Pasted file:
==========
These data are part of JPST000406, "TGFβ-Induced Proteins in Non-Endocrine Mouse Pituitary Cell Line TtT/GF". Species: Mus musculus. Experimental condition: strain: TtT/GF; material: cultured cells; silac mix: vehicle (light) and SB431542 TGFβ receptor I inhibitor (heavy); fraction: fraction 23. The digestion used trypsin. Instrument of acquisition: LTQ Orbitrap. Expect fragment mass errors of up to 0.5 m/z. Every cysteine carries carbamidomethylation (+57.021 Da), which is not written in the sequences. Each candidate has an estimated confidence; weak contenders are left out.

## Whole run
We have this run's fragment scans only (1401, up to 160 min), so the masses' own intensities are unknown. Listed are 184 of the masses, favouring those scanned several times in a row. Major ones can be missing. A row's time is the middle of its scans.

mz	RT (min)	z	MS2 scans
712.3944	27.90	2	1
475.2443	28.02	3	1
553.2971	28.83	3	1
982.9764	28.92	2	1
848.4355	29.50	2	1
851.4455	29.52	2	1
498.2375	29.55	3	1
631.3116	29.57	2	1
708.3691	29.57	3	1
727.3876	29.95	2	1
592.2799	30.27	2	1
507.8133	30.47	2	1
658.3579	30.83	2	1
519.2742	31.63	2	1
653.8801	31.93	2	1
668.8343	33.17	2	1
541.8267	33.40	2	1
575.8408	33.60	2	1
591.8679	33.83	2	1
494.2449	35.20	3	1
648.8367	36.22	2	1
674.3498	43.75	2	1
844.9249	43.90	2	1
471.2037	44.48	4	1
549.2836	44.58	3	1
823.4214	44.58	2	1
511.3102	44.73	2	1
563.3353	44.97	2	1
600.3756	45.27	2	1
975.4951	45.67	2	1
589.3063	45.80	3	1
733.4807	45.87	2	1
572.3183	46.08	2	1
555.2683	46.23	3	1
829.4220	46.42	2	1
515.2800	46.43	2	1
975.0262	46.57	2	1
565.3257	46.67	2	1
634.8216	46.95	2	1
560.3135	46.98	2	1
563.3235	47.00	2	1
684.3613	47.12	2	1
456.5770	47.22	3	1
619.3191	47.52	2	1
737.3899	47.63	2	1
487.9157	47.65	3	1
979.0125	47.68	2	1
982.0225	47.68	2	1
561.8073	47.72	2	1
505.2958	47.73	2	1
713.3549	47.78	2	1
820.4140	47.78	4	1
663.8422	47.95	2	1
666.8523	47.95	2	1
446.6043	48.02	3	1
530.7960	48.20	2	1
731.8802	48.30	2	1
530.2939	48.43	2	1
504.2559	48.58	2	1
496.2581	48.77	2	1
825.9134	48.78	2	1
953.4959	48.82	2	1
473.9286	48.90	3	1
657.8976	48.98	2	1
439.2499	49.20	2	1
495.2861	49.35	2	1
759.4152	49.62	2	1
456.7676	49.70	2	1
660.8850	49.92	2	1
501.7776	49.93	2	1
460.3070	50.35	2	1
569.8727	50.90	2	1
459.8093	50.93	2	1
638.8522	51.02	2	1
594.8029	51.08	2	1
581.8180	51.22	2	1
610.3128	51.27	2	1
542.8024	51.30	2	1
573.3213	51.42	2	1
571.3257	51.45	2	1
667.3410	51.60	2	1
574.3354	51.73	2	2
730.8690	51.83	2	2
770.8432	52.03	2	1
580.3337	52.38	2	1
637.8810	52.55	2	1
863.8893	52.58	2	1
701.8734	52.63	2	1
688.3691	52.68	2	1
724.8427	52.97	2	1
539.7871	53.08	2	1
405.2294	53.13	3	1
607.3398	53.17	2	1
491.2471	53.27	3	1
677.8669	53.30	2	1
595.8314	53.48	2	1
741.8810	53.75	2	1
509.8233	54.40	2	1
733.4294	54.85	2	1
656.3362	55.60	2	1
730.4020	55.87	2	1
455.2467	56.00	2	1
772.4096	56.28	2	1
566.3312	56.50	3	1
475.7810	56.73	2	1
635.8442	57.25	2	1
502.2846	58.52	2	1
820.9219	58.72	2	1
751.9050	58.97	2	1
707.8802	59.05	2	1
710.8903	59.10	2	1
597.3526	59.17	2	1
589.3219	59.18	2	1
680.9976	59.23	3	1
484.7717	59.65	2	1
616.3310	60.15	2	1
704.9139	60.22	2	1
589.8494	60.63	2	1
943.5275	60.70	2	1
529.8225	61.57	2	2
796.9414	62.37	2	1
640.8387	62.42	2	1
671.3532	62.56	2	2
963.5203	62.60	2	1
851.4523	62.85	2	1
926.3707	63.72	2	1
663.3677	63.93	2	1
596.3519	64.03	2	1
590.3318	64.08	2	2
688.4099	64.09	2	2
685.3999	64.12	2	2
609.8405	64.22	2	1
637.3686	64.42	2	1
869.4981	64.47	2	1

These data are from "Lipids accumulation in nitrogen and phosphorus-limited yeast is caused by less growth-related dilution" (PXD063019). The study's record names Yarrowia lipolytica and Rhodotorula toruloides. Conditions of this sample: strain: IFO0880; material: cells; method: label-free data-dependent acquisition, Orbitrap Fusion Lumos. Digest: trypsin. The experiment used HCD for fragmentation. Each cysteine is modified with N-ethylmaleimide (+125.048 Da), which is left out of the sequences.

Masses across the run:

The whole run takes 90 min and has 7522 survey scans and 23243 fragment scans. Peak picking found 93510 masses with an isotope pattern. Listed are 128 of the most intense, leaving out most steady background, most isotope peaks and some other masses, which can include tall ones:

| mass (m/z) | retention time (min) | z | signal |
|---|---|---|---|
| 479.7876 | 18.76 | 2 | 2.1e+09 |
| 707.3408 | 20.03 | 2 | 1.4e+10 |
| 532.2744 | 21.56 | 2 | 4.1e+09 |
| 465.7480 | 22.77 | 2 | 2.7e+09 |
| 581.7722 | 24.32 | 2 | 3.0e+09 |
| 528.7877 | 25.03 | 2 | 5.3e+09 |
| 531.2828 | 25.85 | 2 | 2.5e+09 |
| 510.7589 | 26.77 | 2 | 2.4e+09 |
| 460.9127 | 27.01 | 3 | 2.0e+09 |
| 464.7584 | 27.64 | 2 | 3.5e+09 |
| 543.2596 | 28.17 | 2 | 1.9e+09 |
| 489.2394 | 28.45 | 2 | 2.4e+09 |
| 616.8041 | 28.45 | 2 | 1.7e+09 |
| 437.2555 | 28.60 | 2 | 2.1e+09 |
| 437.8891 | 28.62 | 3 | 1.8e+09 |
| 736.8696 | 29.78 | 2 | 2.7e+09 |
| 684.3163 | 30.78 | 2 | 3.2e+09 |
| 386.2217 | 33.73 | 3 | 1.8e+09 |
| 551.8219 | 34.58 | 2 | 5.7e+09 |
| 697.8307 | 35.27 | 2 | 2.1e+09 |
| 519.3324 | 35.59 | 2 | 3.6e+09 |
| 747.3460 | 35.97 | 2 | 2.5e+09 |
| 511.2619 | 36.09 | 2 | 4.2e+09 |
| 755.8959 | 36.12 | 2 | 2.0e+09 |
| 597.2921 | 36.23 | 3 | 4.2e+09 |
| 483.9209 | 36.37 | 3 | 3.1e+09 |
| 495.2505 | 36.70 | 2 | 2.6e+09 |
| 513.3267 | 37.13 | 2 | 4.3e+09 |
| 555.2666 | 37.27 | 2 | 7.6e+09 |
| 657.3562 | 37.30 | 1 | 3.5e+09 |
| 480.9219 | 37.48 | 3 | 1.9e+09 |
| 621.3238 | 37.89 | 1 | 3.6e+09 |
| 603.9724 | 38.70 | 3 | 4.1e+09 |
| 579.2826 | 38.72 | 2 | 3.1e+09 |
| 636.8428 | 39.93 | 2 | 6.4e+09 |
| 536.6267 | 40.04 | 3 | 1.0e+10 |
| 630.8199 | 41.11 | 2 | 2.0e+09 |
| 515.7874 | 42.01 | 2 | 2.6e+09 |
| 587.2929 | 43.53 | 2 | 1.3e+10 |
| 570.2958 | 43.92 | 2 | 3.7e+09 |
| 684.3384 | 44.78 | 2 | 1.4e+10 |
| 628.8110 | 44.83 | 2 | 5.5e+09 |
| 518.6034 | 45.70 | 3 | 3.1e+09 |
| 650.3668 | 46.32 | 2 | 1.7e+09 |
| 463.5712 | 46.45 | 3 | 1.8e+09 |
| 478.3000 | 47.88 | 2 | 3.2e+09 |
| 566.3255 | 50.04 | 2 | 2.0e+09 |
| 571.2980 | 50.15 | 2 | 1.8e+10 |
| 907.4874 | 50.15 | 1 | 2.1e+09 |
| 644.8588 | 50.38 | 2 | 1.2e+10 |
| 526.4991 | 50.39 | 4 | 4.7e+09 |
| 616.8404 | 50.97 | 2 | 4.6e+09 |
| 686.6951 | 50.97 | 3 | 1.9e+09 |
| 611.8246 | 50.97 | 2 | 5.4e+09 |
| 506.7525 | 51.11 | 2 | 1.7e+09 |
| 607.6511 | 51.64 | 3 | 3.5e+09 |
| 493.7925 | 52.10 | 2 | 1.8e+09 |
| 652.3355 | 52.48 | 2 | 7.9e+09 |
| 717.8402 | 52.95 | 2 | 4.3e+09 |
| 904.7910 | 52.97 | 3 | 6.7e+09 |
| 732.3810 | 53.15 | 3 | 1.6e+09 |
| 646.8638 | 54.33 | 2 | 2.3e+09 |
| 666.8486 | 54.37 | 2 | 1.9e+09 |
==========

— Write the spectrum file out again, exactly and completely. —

These data are part of JPST000406, "TGFβ-Induced Proteins in Non-Endocrine Mouse Pituitary Cell Line TtT/GF". Species: Mus musculus. Experimental condition: strain: TtT/GF; material: cultured cells; silac mix: vehicle (light) and SB431542 TGFβ receptor I inhibitor (heavy); fraction: fraction 23. The digestion used trypsin. Instrument of acquisition: LTQ Orbitrap. Expect fragment mass errors of up to 0.5 m/z. Every cysteine carries carbamidomethylation (+57.021 Da), which is not written in the sequences. Each candidate has an estimated confidence; weak contenders are left out.

## Whole run
We have this run's fragment scans only (1401, up to 160 min), so the masses' own intensities are unknown. Listed are 184 of the masses, favouring those scanned several times in a row. Major ones can be missing. A row's time is the middle of its scans.

mz	RT (min)	z	MS2 scans
712.3944	27.90	2	1
475.2443	28.02	3	1
553.2971	28.83	3	1
982.9764	28.92	2	1
848.4355	29.50	2	1
851.4455	29.52	2	1
498.2375	29.55	3	1
631.3116	29.57	2	1
708.3691	29.57	3	1
727.3876	29.95	2	1
592.2799	30.27	2	1
507.8133	30.47	2	1
658.3579	30.83	2	1
519.2742	31.63	2	1
653.8801	31.93	2	1
668.8343	33.17	2	1
541.8267	33.40	2	1
575.8408	33.60	2	1
591.8679	33.83	2	1
494.2449	35.20	3	1
648.8367	36.22	2	1
674.3498	43.75	2	1
844.9249	43.90	2	1
471.2037	44.48	4	1
549.2836	44.58	3	1
823.4214	44.58	2	1
511.3102	44.73	2	1
563.3353	44.97	2	1
600.3756	45.27	2	1
975.4951	45.67	2	1
589.3063	45.80	3	1
733.4807	45.87	2	1
572.3183	46.08	2	1
555.2683	46.23	3	1
829.4220	46.42	2	1
515.2800	46.43	2	1
975.0262	46.57	2	1
565.3257	46.67	2	1
634.8216	46.95	2	1
560.3135	46.98	2	1
563.3235	47.00	2	1
684.3613	47.12	2	1
456.5770	47.22	3	1
619.3191	47.52	2	1
737.3899	47.63	2	1
487.9157	47.65	3	1
979.0125	47.68	2	1
982.0225	47.68	2	1
561.8073	47.72	2	1
505.2958	47.73	2	1
713.3549	47.78	2	1
820.4140	47.78	4	1
663.8422	47.95	2	1
666.8523	47.95	2	1
446.6043	48.02	3	1
530.7960	48.20	2	1
731.8802	48.30	2	1
530.2939	48.43	2	1
504.2559	48.58	2	1
496.2581	48.77	2	1
825.9134	48.78	2	1
953.4959	48.82	2	1
473.9286	48.90	3	1
657.8976	48.98	2	1
439.2499	49.20	2	1
495.2861	49.35	2	1
759.4152	49.62	2	1
456.7676	49.70	2	1
660.8850	49.92	2	1
501.7776	49.93	2	1
460.3070	50.35	2	1
569.8727	50.90	2	1
459.8093	50.93	2	1
638.8522	51.02	2	1
594.8029	51.08	2	1
581.8180	51.22	2	1
610.3128	51.27	2	1
542.8024	51.30	2	1
573.3213	51.42	2	1
571.3257	51.45	2	1
667.3410	51.60	2	1
574.3354	51.73	2	2
730.8690	51.83	2	2
770.8432	52.03	2	1
580.3337	52.38	2	1
637.8810	52.55	2	1
863.8893	52.58	2	1
701.8734	52.63	2	1
688.3691	52.68	2	1
724.8427	52.97	2	1
539.7871	53.08	2	1
405.2294	53.13	3	1
607.3398	53.17	2	1
491.2471	53.27	3	1
677.8669	53.30	2	1
595.8314	53.48	2	1
741.8810	53.75	2	1
509.8233	54.40	2	1
733.4294	54.85	2	1
656.3362	55.60	2	1
730.4020	55.87	2	1
455.2467	56.00	2	1
772.4096	56.28	2	1
566.3312	56.50	3	1
475.7810	56.73	2	1
635.8442	57.25	2	1
502.2846	58.52	2	1
820.9219	58.72	2	1
751.9050	58.97	2	1
707.8802	59.05	2	1
710.8903	59.10	2	1
597.3526	59.17	2	1
589.3219	59.18	2	1
680.9976	59.23	3	1
484.7717	59.65	2	1
616.3310	60.15	2	1
704.9139	60.22	2	1
589.8494	60.63	2	1
943.5275	60.70	2	1
529.8225	61.57	2	2
796.9414	62.37	2	1
640.8387	62.42	2	1
671.3532	62.56	2	2
963.5203	62.60	2	1
851.4523	62.85	2	1
926.3707	63.72	2	1
663.3677	63.93	2	1
596.3519	64.03	2	1
590.3318	64.08	2	2
688.4099	64.09	2	2
685.3999	64.12	2	2
609.8405	64.22	2	1
637.3686	64.42	2	1
869.4981	64.47	2	1

These data are from "Lipids accumulation in nitrogen and phosphorus-limited yeast is caused by less growth-related dilution" (PXD063019). The study's record names Yarrowia lipolytica and Rhodotorula toruloides. Conditions of this sample: strain: IFO0880; material: cells; method: label-free data-dependent acquisition, Orbitrap Fusion Lumos. Digest: trypsin. The experiment used HCD for fragmentation. Each cysteine is modified with N-ethylmaleimide (+125.048 Da), which is left out of the sequences.

Masses across the run:

The whole run takes 90 min and has 7522 survey scans and 23243 fragment scans. Peak picking found 93510 masses with an isotope pattern. Listed are 128 of the most intense, leaving out most steady background, most isotope peaks and some other masses, which can include tall ones:

| mass (m/z) | retention time (min) | z | signal |
|---|---|---|---|
| 479.7876 | 18.76 | 2 | 2.1e+09 |
| 707.3408 | 20.03 | 2 | 1.4e+10 |
| 532.2744 | 21.56 | 2 | 4.1e+09 |
| 465.7480 | 22.77 | 2 | 2.7e+09 |
| 581.7722 | 24.32 | 2 | 3.0e+09 |
| 528.7877 | 25.03 | 2 | 5.3e+09 |
| 531.2828 | 25.85 | 2 | 2.5e+09 |
| 510.7589 | 26.77 | 2 | 2.4e+09 |
| 460.9127 | 27.01 | 3 | 2.0e+09 |
| 464.7584 | 27.64 | 2 | 3.5e+09 |
| 543.2596 | 28.17 | 2 | 1.9e+09 |
| 489.2394 | 28.45 | 2 | 2.4e+09 |
| 616.8041 | 28.45 | 2 | 1.7e+09 |
| 437.2555 | 28.60 | 2 | 2.1e+09 |
| 437.8891 | 28.62 | 3 | 1.8e+09 |
| 736.8696 | 29.78 | 2 | 2.7e+09 |
| 684.3163 | 30.78 | 2 | 3.2e+09 |
| 386.2217 | 33.73 | 3 | 1.8e+09 |
| 551.8219 | 34.58 | 2 | 5.7e+09 |
| 697.8307 | 35.27 | 2 | 2.1e+09 |
| 519.3324 | 35.59 | 2 | 3.6e+09 |
| 747.3460 | 35.97 | 2 | 2.5e+09 |
| 511.2619 | 36.09 | 2 | 4.2e+09 |
| 755.8959 | 36.12 | 2 | 2.0e+09 |
| 597.2921 | 36.23 | 3 | 4.2e+09 |
| 483.9209 | 36.37 | 3 | 3.1e+09 |
| 495.2505 | 36.70 | 2 | 2.6e+09 |
| 513.3267 | 37.13 | 2 | 4.3e+09 |
| 555.2666 | 37.27 | 2 | 7.6e+09 |
| 657.3562 | 37.30 | 1 | 3.5e+09 |
| 480.9219 | 37.48 | 3 | 1.9e+09 |
| 621.3238 | 37.89 | 1 | 3.6e+09 |
| 603.9724 | 38.70 | 3 | 4.1e+09 |
| 579.2826 | 38.72 | 2 | 3.1e+09 |
| 636.8428 | 39.93 | 2 | 6.4e+09 |
| 536.6267 | 40.04 | 3 | 1.0e+10 |
| 630.8199 | 41.11 | 2 | 2.0e+09 |
| 515.7874 | 42.01 | 2 | 2.6e+09 |
| 587.2929 | 43.53 | 2 | 1.3e+10 |
| 570.2958 | 43.92 | 2 | 3.7e+09 |
| 684.3384 | 44.78 | 2 | 1.4e+10 |
| 628.8110 | 44.83 | 2 | 5.5e+09 |
| 518.6034 | 45.70 | 3 | 3.1e+09 |
| 650.3668 | 46.32 | 2 | 1.7e+09 |
| 463.5712 | 46.45 | 3 | 1.8e+09 |
| 478.3000 | 47.88 | 2 | 3.2e+09 |
| 566.3255 | 50.04 | 2 | 2.0e+09 |
| 571.2980 | 50.15 | 2 | 1.8e+10 |
| 907.4874 | 50.15 | 1 | 2.1e+09 |
| 644.8588 | 50.38 | 2 | 1.2e+10 |
| 526.4991 | 50.39 | 4 | 4.7e+09 |
| 616.8404 | 50.97 | 2 | 4.6e+09 |
| 686.6951 | 50.97 | 3 | 1.9e+09 |
| 611.8246 | 50.97 | 2 | 5.4e+09 |
| 506.7525 | 51.11 | 2 | 1.7e+09 |
| 607.6511 | 51.64 | 3 | 3.5e+09 |
| 493.7925 | 52.10 | 2 | 1.8e+09 |
| 652.3355 | 52.48 | 2 | 7.9e+09 |
| 717.8402 | 52.95 | 2 | 4.3e+09 |
| 904.7910 | 52.97 | 3 | 6.7e+09 |
| 732.3810 | 53.15 | 3 | 1.6e+09 |
| 646.8638 | 54.33 | 2 | 2.3e+09 |
| 666.8486 | 54.37 | 2 | 1.9e+09 |